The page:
Brown Bear, Brown Bear

Brown Bear, Brown Bear, What do you see? By Bill Martin Jr/ Eric Carle

One of the best children’s books I’ve read. It is my essential go to book, that I suggest to parents and use in my sessions. I’ve taught many concepts using this book and still continue to do. This book has been around for almost 50 years and it is not in vain. What I love most about this book is it’s simplicity of language and the pictures. A perfect book to spur the minds of our little ones.

Reading books need not be a mundane activity, if we incorporate meaningful and enjoyable activities. It becomes an interactive and exciting time to spend with kids. Kids would look forward to reading because they know that it is going to be more than that.

Therefore, without further adieu I am suggesting some simple and fun activities to do with your little ones at home. I am super excited about this blog post, because you can download free resources and watch a video at the end! All thanks to my husband who patiently created this incredible video.

If you have the Brown Bear, Brown Bear book at home, super! Otherwise, I recommend you purchase one. You will never regret buying books. Also, focus on only one task at a time. Do not attempt to do all the tasks in one go. Go easy people! I recommend that you laminate these pictures for future use.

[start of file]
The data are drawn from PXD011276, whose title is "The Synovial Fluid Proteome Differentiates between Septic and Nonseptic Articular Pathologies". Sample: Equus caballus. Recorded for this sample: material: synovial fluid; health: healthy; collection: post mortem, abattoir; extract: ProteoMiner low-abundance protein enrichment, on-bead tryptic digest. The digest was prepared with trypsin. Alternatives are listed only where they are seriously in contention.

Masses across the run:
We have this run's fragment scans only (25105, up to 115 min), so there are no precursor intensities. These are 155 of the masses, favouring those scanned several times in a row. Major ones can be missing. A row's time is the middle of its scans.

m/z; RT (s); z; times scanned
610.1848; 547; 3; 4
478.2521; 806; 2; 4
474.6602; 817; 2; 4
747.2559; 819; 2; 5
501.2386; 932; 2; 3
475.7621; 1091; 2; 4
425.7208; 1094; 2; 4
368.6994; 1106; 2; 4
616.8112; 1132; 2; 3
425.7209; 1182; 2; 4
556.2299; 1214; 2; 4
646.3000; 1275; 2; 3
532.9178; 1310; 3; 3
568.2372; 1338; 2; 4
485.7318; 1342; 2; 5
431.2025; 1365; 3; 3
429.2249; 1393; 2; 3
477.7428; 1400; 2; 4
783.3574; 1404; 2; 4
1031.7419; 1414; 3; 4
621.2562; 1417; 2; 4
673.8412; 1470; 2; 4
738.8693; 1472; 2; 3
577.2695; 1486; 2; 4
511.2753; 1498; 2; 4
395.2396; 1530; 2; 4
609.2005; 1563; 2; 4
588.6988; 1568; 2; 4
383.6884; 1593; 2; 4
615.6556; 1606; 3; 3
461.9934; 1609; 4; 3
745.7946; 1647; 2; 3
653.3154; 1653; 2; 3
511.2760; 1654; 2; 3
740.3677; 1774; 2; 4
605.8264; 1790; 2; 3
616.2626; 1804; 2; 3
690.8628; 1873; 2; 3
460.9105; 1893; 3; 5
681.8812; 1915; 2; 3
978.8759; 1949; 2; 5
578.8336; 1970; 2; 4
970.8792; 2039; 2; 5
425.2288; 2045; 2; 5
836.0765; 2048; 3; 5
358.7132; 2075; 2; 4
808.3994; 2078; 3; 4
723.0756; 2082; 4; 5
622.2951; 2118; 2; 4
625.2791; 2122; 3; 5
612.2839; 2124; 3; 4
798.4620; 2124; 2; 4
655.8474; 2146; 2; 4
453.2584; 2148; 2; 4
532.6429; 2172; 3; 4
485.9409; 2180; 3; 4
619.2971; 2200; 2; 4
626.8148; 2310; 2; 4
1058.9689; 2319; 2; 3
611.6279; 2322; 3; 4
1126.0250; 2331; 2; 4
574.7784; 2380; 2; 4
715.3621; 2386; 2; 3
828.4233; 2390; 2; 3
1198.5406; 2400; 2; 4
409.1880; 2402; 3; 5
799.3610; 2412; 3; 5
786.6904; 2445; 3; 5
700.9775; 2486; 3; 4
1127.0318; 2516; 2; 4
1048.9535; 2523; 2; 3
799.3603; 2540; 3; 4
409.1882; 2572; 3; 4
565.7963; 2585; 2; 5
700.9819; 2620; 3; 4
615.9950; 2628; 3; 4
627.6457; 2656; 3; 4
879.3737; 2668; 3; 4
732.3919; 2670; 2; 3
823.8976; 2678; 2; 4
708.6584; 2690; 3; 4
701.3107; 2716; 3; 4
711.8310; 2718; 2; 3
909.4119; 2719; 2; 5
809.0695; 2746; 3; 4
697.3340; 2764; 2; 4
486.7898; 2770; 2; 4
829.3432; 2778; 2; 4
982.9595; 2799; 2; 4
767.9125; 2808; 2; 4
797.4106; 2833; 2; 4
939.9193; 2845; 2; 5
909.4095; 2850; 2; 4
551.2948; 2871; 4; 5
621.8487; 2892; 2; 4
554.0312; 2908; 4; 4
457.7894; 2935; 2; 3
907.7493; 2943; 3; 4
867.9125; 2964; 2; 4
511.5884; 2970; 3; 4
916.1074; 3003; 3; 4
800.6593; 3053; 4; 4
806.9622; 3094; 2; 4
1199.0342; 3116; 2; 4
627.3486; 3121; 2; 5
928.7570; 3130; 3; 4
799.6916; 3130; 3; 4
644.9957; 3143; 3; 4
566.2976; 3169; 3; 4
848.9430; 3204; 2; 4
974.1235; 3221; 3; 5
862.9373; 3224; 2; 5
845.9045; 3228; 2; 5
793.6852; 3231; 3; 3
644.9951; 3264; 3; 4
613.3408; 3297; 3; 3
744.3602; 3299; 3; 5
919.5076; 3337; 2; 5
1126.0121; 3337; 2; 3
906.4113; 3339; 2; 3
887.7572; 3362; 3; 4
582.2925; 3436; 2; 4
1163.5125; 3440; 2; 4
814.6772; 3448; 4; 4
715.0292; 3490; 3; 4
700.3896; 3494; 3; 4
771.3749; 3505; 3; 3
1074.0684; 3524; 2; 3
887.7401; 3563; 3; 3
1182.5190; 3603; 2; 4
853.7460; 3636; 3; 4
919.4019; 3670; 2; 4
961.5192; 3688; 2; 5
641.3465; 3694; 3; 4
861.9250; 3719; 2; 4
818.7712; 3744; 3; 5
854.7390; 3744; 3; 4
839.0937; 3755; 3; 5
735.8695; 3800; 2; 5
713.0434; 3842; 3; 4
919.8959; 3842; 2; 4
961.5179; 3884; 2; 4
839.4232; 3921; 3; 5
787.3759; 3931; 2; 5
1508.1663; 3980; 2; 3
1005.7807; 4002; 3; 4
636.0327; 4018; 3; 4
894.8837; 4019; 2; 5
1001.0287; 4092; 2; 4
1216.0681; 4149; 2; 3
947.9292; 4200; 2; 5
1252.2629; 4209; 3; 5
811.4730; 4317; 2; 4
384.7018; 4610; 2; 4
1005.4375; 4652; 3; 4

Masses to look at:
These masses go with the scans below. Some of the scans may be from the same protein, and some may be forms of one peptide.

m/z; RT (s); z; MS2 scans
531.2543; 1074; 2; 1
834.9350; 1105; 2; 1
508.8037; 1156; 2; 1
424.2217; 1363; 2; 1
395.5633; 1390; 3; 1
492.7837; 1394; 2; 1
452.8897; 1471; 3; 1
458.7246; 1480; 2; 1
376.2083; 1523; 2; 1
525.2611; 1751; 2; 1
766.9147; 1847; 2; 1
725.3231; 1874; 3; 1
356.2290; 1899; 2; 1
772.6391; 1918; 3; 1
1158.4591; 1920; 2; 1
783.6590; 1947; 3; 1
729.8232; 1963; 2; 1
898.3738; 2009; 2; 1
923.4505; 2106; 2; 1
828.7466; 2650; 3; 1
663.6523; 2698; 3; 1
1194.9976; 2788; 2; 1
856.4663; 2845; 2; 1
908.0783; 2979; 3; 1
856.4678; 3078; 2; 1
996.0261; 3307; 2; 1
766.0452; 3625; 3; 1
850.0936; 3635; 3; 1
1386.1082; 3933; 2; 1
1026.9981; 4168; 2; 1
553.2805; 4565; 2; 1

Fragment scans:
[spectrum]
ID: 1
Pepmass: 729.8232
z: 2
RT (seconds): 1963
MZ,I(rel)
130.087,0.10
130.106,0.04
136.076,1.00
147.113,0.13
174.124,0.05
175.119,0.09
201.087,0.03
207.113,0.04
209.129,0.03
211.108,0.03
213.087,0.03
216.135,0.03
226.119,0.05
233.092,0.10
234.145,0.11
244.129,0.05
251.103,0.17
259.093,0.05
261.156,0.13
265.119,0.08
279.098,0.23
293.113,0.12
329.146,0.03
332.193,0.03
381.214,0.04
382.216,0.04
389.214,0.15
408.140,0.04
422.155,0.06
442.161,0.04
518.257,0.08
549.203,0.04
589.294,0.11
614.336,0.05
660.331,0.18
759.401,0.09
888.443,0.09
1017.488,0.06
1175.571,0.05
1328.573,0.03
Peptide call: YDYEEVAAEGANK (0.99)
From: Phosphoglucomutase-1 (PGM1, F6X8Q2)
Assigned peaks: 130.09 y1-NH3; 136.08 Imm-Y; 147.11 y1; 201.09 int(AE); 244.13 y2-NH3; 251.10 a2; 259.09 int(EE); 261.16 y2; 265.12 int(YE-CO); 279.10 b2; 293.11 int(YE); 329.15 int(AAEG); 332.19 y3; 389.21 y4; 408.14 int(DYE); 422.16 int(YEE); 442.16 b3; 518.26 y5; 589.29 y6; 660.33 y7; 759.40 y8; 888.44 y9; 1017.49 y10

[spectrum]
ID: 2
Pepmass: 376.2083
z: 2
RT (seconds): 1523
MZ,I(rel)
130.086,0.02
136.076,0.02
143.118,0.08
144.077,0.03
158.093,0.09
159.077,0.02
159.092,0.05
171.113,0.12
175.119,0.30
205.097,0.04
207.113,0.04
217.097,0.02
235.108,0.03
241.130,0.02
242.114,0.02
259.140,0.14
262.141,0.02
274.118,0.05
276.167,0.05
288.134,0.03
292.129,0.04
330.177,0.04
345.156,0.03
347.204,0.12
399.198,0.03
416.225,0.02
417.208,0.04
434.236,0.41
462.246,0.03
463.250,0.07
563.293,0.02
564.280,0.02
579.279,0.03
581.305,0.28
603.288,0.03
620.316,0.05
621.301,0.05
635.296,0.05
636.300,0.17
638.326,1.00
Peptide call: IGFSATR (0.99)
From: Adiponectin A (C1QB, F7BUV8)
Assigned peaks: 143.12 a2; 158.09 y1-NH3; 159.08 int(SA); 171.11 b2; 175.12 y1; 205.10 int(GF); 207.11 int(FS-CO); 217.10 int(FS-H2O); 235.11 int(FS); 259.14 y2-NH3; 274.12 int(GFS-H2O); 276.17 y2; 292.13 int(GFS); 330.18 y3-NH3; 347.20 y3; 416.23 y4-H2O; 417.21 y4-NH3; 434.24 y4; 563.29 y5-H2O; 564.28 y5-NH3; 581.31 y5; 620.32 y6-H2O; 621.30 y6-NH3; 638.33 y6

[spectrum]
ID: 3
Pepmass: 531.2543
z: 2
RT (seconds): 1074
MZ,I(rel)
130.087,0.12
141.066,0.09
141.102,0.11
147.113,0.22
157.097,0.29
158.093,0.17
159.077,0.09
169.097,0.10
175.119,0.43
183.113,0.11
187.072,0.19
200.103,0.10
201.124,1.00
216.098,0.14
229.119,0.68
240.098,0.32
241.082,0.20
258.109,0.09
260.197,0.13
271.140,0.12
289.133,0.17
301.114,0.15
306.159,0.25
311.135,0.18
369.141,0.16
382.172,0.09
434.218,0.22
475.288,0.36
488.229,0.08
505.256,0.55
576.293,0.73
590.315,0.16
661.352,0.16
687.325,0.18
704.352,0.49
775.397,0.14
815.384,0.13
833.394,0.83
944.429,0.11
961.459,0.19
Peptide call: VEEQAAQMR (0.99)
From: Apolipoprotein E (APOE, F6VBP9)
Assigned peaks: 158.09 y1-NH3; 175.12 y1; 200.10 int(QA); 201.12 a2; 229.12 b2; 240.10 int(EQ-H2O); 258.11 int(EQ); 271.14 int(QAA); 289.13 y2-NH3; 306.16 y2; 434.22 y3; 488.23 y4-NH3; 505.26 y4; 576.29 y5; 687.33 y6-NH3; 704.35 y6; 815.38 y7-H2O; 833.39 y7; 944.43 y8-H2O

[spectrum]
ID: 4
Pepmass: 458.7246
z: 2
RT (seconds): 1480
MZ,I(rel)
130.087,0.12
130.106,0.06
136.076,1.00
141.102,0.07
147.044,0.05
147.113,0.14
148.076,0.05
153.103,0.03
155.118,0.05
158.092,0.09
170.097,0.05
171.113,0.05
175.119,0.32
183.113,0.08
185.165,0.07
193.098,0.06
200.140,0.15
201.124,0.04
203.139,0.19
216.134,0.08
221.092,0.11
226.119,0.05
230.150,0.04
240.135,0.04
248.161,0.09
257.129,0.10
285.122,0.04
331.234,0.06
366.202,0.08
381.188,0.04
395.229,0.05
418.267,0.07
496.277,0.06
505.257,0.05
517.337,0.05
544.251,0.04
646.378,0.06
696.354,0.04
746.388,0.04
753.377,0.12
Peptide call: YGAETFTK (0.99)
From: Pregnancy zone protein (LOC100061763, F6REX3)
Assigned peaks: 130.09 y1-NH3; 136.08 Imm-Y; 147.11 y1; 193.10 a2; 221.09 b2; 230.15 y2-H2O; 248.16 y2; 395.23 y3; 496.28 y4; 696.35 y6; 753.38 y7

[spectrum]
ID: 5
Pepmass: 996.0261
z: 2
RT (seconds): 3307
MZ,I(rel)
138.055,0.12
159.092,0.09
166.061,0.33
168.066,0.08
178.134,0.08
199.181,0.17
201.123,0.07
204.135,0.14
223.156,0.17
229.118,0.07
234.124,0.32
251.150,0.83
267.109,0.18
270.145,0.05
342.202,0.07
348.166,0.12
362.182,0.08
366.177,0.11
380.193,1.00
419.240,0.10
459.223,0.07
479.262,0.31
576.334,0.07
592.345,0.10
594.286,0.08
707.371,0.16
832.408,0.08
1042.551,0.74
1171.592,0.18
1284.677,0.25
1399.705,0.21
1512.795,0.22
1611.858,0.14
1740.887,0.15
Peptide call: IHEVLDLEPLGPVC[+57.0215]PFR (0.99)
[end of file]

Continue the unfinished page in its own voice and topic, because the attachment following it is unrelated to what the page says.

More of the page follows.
Matching pictures to pictures– Matching is an important preschool skill as it helps children to classify things based on their properties. For e.g. matching by size/color/shape. Hence, we start by matching identical pictures and then move to non-identical pictures. As you read the book, match the pictures from the free resource provided below, to the pictures in the book.

Download Identical pictures- Sheet 1

Download Non-identical pictures- Sheet 2

Matching colors to pictures– As you read the book, match the colors from the free resource provided below, to the pictures in the book.

Download Colors – Sheet 1

Parts to Whole Analogy– Analogies are a great way to help improve understanding between words and ideas. In parts to whole analogy, we tend to store information better if we compare “part of something to the whole”. For e.g. What comes to your mind when I say the word ‘horse’. The first thing that comes to my mind is the different parts of a horse like it’s ‘lush mane/majestic body/hooves”.

Download parts to whole- Sheet 1

Download parts to whole- Sheet 2

Download parts to whole- Sheet 3

Finally, a short video to guide you through the process. You can watch this with your children and I am sure they will love it!

Brown Bear, Brown Bear, what do you see?

Happy Reading!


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